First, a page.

The database of the National Technical Information Service—an agency of the U.S. Government—shows that as many as 70% of individuals [human beings] living in the United States have experienced at least one serious traumatic event during their lifetime. But according to investigators at Boston University School of Medicine only 8% of those people whove experienced some form of trauma have developed PTSD as a result. 

Unfortunately, we don’t have a database showing the percentage of dogs who’ve experienced trauma. But given the number of dogs abandoned or brought to shelters every year, plus the number injured in fights with other dogs, and the number who’ve been mistreated by their owners, or mishandled by their trainers, groomers or vet techs (it happens), not to mention those who’ve been struck by a car, gotten lost, were fought over during a divorce, etc, etc, etc, I would be very surprised if the number of dogs whove experienced some type of trauma wasn’t at least 70%. And I’d also be surprised if the number of dogs who’ve developed symptoms of PTSD as a result of such wasn’t very close to the figure of 8% found in human beings.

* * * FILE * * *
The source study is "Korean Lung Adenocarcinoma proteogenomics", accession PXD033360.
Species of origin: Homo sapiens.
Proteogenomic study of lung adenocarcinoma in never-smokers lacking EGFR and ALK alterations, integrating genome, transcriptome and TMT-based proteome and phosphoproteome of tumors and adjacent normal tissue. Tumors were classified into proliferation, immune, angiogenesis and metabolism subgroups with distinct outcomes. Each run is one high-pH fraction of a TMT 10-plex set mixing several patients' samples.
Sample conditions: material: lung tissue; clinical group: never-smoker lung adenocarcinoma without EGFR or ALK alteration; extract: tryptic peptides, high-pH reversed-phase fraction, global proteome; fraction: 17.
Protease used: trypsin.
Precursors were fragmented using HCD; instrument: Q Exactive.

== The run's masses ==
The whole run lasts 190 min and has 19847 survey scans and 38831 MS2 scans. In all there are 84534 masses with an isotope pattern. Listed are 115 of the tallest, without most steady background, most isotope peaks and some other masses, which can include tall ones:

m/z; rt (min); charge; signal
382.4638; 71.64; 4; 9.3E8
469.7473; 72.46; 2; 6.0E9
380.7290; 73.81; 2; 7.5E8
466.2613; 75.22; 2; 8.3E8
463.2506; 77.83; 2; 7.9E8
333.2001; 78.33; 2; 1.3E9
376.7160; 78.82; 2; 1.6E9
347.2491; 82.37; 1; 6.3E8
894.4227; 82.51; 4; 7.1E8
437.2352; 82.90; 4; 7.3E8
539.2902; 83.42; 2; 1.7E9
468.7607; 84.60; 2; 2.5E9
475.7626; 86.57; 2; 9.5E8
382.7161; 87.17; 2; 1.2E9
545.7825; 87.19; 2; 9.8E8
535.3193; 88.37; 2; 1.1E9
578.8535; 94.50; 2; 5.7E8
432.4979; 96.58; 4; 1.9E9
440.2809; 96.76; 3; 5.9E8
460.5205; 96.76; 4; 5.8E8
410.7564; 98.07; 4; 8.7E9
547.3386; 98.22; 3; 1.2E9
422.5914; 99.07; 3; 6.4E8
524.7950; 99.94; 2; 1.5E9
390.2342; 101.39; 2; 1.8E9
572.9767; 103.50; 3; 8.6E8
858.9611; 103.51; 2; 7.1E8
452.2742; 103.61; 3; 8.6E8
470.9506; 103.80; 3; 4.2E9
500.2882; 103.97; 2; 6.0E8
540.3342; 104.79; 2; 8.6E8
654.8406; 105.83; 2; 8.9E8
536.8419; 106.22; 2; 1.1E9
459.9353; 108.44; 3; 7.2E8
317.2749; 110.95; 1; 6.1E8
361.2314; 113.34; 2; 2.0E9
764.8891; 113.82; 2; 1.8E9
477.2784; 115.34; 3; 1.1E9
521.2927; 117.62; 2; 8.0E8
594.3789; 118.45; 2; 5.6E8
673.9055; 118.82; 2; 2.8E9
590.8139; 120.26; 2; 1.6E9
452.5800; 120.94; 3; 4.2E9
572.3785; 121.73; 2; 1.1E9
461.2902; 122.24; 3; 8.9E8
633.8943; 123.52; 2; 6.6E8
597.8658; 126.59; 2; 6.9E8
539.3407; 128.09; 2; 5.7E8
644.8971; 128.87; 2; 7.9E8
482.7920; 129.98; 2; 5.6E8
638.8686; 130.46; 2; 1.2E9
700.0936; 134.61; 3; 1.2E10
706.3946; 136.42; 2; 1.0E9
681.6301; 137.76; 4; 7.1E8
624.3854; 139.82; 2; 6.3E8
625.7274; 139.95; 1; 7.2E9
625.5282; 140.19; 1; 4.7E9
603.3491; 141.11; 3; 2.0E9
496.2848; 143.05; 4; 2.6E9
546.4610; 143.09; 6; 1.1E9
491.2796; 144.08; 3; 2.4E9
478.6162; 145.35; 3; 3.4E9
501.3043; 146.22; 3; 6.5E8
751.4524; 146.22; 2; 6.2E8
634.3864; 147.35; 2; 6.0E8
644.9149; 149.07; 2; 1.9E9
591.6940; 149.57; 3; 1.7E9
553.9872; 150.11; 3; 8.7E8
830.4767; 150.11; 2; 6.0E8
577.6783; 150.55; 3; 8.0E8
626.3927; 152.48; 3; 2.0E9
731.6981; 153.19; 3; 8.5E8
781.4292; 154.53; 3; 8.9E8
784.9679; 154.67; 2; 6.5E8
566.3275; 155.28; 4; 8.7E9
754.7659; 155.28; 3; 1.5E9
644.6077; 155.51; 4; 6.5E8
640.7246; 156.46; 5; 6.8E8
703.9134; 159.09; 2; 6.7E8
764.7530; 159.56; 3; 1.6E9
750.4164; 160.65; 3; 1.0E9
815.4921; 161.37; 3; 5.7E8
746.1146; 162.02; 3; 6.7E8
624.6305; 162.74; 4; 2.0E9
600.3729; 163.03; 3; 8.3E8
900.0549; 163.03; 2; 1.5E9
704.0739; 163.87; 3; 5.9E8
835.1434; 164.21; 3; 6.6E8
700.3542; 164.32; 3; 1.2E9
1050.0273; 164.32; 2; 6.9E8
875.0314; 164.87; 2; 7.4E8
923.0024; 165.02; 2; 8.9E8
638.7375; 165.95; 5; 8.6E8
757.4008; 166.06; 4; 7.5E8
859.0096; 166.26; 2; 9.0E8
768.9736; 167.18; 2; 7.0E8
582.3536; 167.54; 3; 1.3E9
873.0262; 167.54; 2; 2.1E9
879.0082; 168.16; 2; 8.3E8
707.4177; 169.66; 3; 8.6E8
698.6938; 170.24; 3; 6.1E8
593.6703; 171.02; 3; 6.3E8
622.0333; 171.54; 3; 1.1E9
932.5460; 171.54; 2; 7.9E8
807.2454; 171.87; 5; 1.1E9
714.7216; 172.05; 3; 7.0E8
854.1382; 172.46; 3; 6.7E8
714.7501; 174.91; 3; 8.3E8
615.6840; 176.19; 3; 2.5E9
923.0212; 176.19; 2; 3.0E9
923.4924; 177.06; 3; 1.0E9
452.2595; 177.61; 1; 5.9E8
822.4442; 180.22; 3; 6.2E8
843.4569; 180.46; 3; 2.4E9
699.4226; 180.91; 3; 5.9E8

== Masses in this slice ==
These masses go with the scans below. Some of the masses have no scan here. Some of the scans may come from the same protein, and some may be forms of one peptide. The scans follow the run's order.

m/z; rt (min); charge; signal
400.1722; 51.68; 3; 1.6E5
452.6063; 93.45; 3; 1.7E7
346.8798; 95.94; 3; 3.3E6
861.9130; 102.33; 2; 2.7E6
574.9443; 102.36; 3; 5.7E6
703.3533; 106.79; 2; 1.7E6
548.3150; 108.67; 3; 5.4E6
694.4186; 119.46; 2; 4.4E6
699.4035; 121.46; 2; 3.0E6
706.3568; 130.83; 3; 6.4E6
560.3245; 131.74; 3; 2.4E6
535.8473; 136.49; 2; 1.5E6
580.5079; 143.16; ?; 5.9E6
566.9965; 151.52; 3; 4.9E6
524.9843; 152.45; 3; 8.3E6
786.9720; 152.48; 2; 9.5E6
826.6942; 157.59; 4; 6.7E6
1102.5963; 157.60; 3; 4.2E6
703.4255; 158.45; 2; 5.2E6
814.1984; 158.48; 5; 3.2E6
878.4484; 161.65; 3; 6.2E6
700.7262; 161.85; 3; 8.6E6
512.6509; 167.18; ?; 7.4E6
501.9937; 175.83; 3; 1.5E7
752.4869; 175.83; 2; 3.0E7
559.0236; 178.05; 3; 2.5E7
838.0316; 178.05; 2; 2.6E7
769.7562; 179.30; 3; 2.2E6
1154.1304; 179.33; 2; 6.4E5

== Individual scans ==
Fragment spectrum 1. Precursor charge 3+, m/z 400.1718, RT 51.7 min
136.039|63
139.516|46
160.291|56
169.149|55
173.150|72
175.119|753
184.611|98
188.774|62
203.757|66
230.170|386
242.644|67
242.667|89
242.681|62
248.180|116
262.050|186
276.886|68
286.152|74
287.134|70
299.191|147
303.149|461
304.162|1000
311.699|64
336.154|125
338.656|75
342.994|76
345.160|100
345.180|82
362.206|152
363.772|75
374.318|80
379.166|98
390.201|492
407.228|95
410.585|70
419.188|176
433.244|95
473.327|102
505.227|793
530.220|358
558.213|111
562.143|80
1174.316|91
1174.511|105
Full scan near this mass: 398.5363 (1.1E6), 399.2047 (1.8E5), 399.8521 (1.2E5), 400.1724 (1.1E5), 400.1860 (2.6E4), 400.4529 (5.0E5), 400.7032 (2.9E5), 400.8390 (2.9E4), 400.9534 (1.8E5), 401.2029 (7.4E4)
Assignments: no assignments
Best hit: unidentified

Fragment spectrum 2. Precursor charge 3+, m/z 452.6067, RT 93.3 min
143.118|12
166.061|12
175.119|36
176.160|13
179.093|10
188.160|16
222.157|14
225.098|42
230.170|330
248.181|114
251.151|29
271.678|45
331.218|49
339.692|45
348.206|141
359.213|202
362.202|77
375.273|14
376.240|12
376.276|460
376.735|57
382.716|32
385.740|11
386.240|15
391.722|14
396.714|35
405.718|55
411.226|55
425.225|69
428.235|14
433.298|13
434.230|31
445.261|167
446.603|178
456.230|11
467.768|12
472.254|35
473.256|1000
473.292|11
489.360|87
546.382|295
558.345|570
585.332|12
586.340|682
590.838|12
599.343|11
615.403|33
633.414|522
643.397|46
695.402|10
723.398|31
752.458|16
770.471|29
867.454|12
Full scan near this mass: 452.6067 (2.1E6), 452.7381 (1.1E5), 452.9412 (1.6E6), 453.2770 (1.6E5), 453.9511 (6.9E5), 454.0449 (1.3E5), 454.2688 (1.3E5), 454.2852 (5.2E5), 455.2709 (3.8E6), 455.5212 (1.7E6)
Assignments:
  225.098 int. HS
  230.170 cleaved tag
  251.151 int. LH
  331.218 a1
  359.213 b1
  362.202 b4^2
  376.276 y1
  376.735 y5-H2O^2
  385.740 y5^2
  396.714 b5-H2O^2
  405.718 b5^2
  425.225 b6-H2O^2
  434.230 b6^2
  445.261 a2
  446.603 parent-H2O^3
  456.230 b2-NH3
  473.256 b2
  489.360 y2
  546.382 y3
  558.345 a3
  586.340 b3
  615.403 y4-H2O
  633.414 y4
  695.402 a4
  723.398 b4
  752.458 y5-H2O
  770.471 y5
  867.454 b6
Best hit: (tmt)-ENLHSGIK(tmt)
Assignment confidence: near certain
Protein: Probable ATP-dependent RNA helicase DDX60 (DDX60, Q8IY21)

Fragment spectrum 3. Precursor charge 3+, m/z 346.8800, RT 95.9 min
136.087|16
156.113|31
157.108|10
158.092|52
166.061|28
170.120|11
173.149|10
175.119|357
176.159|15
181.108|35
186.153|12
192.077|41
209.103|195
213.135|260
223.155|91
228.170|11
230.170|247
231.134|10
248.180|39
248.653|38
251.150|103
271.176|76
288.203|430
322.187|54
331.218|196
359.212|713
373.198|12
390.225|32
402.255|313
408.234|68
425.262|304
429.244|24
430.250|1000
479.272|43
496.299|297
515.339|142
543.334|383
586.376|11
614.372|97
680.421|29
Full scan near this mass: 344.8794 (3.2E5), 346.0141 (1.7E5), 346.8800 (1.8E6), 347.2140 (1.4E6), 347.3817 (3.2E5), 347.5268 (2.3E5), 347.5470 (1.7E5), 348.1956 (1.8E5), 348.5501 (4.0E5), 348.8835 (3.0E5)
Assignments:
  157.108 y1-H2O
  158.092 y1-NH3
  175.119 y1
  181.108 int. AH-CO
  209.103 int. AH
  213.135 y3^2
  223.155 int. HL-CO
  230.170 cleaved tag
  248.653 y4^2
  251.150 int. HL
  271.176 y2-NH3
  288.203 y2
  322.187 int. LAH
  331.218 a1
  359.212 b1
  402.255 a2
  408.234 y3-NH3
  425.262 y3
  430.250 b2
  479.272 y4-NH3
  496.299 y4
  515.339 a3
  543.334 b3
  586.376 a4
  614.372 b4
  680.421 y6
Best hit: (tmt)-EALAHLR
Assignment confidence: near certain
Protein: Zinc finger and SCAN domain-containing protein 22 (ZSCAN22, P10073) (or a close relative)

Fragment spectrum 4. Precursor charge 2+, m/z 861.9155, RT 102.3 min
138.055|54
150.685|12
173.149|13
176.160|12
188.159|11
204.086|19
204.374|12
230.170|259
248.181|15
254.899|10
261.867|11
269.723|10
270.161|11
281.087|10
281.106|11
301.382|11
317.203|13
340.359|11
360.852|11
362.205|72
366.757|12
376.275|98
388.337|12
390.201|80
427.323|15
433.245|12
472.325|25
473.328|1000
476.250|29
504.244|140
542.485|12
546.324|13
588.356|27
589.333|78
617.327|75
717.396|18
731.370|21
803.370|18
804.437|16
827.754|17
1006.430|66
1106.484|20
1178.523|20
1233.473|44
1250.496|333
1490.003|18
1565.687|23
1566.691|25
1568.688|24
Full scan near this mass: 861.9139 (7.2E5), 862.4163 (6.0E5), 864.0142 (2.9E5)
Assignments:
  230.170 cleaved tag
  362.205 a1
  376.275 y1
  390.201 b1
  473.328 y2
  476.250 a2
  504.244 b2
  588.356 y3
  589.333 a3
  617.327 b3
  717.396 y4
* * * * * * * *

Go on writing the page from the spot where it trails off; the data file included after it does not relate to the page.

This would suggests that since there are roughly 75 million pet dogs in America, theres a real possibility that more than 6 million American dogs might have PTSD. 

Meanwhile, The New York Times reports that “more than 5 percent of the approximately 650 deployed military dogs are developing some form of canine PTSD,” meaning that there are only 30 or so who’ve developed the disorder. Granted, in working military dogs the symptoms are usually much more severe than what see in pet dogs. But the problem still exists pet dogs, and in much larger numbers.